Friday, February 6, 2009

ShmooCon '09: Open Source UAVs

Ethan O'Toole and Matt Davis of 757Labs gave a very intriguing talk on an open source unmanned aerial vehicle platform today. Net-net, for about $1100 (not counting some of the foam parts and their time), they've designed an open source UAV. Yep, that's right--an open source UAV.

They've obviously given this a ton of thought--rotary versus fixed-wing versus payload versus computing platforms, and lots more. Here's the net-net--they've hacked together a Linksys NSLU2 core (running a 2.6 Linux kernel); GPRS/EDGE radios; GPS navigation modules; and a bunch of software, all with the goal of improving search & rescue and aerial photography (and more, but nothing Big Brother-ish). They're also adding an Analog Devices inertial measurement unit (for three-axis accelerometer and three-axis gyroscope user), although Ethan needs to get Linux running on the dev board.

And it's freakin' cool. A colleague of theirs is building a foam plane with a 12-foot wingspan, which will enable them to mount their gear, as well as provide a platform for nicely stable photography. Serious flyerage.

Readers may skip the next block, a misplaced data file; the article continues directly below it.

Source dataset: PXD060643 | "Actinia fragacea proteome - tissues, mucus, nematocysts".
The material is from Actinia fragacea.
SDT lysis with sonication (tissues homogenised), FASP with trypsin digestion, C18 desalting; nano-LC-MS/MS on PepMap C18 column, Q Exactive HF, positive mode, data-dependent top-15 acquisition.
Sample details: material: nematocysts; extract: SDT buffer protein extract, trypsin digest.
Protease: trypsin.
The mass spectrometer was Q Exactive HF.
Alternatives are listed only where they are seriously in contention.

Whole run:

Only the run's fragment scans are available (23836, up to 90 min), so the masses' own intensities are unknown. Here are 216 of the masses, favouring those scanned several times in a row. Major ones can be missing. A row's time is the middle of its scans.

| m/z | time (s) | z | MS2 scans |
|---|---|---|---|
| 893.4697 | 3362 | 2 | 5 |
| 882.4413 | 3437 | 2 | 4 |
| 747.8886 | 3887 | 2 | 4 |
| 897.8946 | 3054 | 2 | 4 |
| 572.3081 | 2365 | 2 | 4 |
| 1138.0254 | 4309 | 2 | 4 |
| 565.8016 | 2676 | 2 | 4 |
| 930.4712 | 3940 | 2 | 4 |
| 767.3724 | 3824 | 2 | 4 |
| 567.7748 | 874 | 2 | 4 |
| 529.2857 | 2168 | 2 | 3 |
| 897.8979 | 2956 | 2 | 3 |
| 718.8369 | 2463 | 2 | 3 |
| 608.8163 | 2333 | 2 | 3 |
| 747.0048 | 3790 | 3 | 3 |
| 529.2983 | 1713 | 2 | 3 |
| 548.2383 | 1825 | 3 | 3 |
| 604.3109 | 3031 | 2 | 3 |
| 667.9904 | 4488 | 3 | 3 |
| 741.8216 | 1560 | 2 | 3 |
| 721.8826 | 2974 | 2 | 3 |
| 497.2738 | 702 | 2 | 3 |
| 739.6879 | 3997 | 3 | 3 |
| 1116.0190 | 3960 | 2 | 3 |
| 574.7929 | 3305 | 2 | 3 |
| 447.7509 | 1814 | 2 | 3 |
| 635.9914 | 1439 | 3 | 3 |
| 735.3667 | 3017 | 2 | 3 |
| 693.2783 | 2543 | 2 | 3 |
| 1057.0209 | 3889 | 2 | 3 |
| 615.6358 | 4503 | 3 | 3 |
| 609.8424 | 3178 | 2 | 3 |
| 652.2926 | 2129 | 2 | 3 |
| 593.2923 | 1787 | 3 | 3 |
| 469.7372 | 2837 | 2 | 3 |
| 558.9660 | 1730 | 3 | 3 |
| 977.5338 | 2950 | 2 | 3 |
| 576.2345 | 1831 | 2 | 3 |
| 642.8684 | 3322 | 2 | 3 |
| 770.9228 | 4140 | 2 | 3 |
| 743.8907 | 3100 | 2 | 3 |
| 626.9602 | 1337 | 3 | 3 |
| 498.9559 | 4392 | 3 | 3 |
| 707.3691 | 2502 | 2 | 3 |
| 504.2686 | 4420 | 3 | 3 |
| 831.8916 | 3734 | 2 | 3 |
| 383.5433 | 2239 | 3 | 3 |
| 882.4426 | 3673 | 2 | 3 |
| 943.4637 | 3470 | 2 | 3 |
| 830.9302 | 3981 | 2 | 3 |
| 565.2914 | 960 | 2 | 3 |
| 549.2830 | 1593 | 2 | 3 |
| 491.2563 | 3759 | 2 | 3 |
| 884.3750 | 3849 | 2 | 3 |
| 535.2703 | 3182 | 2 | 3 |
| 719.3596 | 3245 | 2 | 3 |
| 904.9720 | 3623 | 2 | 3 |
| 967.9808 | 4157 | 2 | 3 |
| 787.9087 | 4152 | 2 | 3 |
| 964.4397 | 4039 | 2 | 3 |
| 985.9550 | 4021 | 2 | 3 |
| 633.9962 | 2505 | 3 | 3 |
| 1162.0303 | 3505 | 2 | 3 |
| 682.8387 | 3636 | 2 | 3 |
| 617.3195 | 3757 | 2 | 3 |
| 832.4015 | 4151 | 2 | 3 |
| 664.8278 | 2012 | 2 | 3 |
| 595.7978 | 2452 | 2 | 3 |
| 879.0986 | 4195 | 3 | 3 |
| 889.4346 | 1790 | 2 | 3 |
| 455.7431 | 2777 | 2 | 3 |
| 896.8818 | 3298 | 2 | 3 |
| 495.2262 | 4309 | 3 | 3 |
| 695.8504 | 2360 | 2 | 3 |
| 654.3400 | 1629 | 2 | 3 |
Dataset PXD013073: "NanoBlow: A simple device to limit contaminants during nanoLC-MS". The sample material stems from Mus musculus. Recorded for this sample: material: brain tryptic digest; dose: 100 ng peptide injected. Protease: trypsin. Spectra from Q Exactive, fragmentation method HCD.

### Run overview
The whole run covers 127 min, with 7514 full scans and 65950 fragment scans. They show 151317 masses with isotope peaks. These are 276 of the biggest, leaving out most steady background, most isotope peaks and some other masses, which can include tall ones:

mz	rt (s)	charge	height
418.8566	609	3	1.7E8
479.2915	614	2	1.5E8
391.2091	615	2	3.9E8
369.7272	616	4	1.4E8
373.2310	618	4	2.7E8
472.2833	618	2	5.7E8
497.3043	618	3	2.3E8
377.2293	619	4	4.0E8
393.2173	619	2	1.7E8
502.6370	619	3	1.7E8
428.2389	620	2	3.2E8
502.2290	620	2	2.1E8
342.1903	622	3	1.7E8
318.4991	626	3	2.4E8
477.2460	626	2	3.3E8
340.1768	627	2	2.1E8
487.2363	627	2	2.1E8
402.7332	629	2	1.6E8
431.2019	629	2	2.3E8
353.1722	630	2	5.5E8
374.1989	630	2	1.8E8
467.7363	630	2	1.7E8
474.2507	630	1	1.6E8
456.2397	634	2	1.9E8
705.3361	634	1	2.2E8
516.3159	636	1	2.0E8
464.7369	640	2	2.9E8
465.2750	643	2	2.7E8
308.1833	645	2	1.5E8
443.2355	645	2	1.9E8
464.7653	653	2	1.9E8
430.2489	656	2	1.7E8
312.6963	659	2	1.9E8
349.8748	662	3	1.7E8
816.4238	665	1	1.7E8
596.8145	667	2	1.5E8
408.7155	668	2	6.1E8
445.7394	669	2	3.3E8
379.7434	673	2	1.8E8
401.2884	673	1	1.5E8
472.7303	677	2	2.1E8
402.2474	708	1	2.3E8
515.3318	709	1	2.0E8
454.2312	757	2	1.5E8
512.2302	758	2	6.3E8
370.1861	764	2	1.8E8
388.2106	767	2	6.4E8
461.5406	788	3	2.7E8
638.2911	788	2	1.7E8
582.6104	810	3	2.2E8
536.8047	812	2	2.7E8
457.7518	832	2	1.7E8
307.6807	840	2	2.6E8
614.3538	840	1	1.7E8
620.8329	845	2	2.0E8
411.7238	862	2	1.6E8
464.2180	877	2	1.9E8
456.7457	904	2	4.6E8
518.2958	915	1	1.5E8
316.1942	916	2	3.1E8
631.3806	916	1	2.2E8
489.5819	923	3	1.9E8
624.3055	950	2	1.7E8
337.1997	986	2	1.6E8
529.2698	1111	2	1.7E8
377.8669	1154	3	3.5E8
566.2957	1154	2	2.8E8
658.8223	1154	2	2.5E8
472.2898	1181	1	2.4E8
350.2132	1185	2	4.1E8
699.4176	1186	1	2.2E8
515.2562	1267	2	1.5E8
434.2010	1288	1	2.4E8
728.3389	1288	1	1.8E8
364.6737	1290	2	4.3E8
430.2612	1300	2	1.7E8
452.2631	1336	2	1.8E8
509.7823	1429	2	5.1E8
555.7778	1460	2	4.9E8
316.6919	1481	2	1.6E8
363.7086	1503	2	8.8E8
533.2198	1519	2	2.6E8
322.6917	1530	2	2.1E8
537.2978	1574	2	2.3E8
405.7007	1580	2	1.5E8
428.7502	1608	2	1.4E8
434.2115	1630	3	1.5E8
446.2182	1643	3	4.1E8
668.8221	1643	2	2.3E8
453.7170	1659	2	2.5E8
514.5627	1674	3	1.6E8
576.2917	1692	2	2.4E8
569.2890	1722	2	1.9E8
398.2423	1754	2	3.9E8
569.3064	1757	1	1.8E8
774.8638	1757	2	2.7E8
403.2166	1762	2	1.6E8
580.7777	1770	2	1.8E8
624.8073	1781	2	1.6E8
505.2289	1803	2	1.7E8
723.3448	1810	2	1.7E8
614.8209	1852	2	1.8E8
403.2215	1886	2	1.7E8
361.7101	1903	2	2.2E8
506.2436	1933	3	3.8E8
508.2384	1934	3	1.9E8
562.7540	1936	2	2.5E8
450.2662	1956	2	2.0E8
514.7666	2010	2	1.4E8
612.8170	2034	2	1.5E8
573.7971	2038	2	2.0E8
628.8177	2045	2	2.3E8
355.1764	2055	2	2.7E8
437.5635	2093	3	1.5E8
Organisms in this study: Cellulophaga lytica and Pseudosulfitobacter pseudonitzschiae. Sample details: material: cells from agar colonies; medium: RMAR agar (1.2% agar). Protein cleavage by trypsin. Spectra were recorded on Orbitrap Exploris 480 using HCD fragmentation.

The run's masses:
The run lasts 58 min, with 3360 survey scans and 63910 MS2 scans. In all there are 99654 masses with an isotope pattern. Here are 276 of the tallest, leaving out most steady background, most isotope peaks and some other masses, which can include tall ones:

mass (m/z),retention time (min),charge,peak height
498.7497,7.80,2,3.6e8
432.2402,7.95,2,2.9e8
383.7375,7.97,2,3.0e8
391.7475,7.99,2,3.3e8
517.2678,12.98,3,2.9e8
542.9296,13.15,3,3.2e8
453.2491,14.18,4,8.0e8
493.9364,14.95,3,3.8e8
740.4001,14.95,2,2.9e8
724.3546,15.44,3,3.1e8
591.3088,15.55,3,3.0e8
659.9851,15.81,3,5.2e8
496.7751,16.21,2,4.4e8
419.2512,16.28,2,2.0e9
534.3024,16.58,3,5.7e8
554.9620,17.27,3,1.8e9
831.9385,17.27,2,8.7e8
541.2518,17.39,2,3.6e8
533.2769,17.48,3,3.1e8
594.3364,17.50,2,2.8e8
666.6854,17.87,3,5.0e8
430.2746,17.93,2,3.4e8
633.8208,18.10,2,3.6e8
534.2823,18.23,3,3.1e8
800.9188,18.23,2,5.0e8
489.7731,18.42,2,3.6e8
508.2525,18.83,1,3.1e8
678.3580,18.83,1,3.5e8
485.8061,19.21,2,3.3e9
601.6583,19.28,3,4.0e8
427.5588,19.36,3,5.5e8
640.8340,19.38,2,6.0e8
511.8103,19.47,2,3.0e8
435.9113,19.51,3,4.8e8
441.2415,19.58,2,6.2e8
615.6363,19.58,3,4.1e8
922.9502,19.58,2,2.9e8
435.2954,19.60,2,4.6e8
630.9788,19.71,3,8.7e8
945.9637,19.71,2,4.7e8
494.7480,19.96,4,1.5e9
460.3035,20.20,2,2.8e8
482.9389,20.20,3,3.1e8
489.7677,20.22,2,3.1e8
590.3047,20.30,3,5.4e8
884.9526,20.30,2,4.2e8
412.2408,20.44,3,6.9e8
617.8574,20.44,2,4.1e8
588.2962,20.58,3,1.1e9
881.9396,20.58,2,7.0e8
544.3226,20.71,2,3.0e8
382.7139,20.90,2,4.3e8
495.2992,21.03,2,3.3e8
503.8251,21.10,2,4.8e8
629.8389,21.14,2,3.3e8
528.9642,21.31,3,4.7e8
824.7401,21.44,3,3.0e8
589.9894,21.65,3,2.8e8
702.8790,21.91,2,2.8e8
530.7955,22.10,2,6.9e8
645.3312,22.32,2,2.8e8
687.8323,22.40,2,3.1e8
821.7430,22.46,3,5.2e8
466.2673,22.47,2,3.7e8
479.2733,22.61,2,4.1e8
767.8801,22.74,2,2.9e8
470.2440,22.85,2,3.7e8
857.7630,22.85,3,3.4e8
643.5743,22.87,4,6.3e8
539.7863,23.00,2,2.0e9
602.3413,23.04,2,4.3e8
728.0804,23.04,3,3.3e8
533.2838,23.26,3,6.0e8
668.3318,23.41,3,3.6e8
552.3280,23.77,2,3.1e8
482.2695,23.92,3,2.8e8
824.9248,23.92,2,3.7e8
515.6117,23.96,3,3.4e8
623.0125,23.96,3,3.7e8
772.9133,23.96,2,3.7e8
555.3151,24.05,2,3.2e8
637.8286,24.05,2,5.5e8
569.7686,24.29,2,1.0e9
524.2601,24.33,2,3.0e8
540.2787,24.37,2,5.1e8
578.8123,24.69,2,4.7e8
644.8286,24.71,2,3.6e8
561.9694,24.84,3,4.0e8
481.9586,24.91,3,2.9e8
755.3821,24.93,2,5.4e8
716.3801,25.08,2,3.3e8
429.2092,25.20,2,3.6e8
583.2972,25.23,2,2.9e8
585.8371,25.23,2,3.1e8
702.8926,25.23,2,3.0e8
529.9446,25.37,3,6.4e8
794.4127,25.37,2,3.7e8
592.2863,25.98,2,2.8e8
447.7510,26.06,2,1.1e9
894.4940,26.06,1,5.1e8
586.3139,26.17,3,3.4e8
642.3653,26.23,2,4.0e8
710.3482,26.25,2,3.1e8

Needless to say, all of this will be remotely controllable. Picture an RC-plane. Make it big. Make it bad-ass. And do it for a fraction of the cost of what you think a UAV might cost.

Lots more here, at their site...


  1. You had me at Search and Rescue.

    As an outdoor enthusiast the idea of low cost, easily deployed drones really resonates.

    Much of the Oregon back country I tend to explore (in winter) is extremely difficult to search. If I was lost, injured or some combination of both I would hope rescuers could come looking in all conditions. A low cost drone makes all-weather aerial search possible viable and safe for rescuers.

    Now if they could some how partner with FLIR for night vision/thermal imaging attachments...

  2. You'd probably be interested also in the australian uav outback challenge then....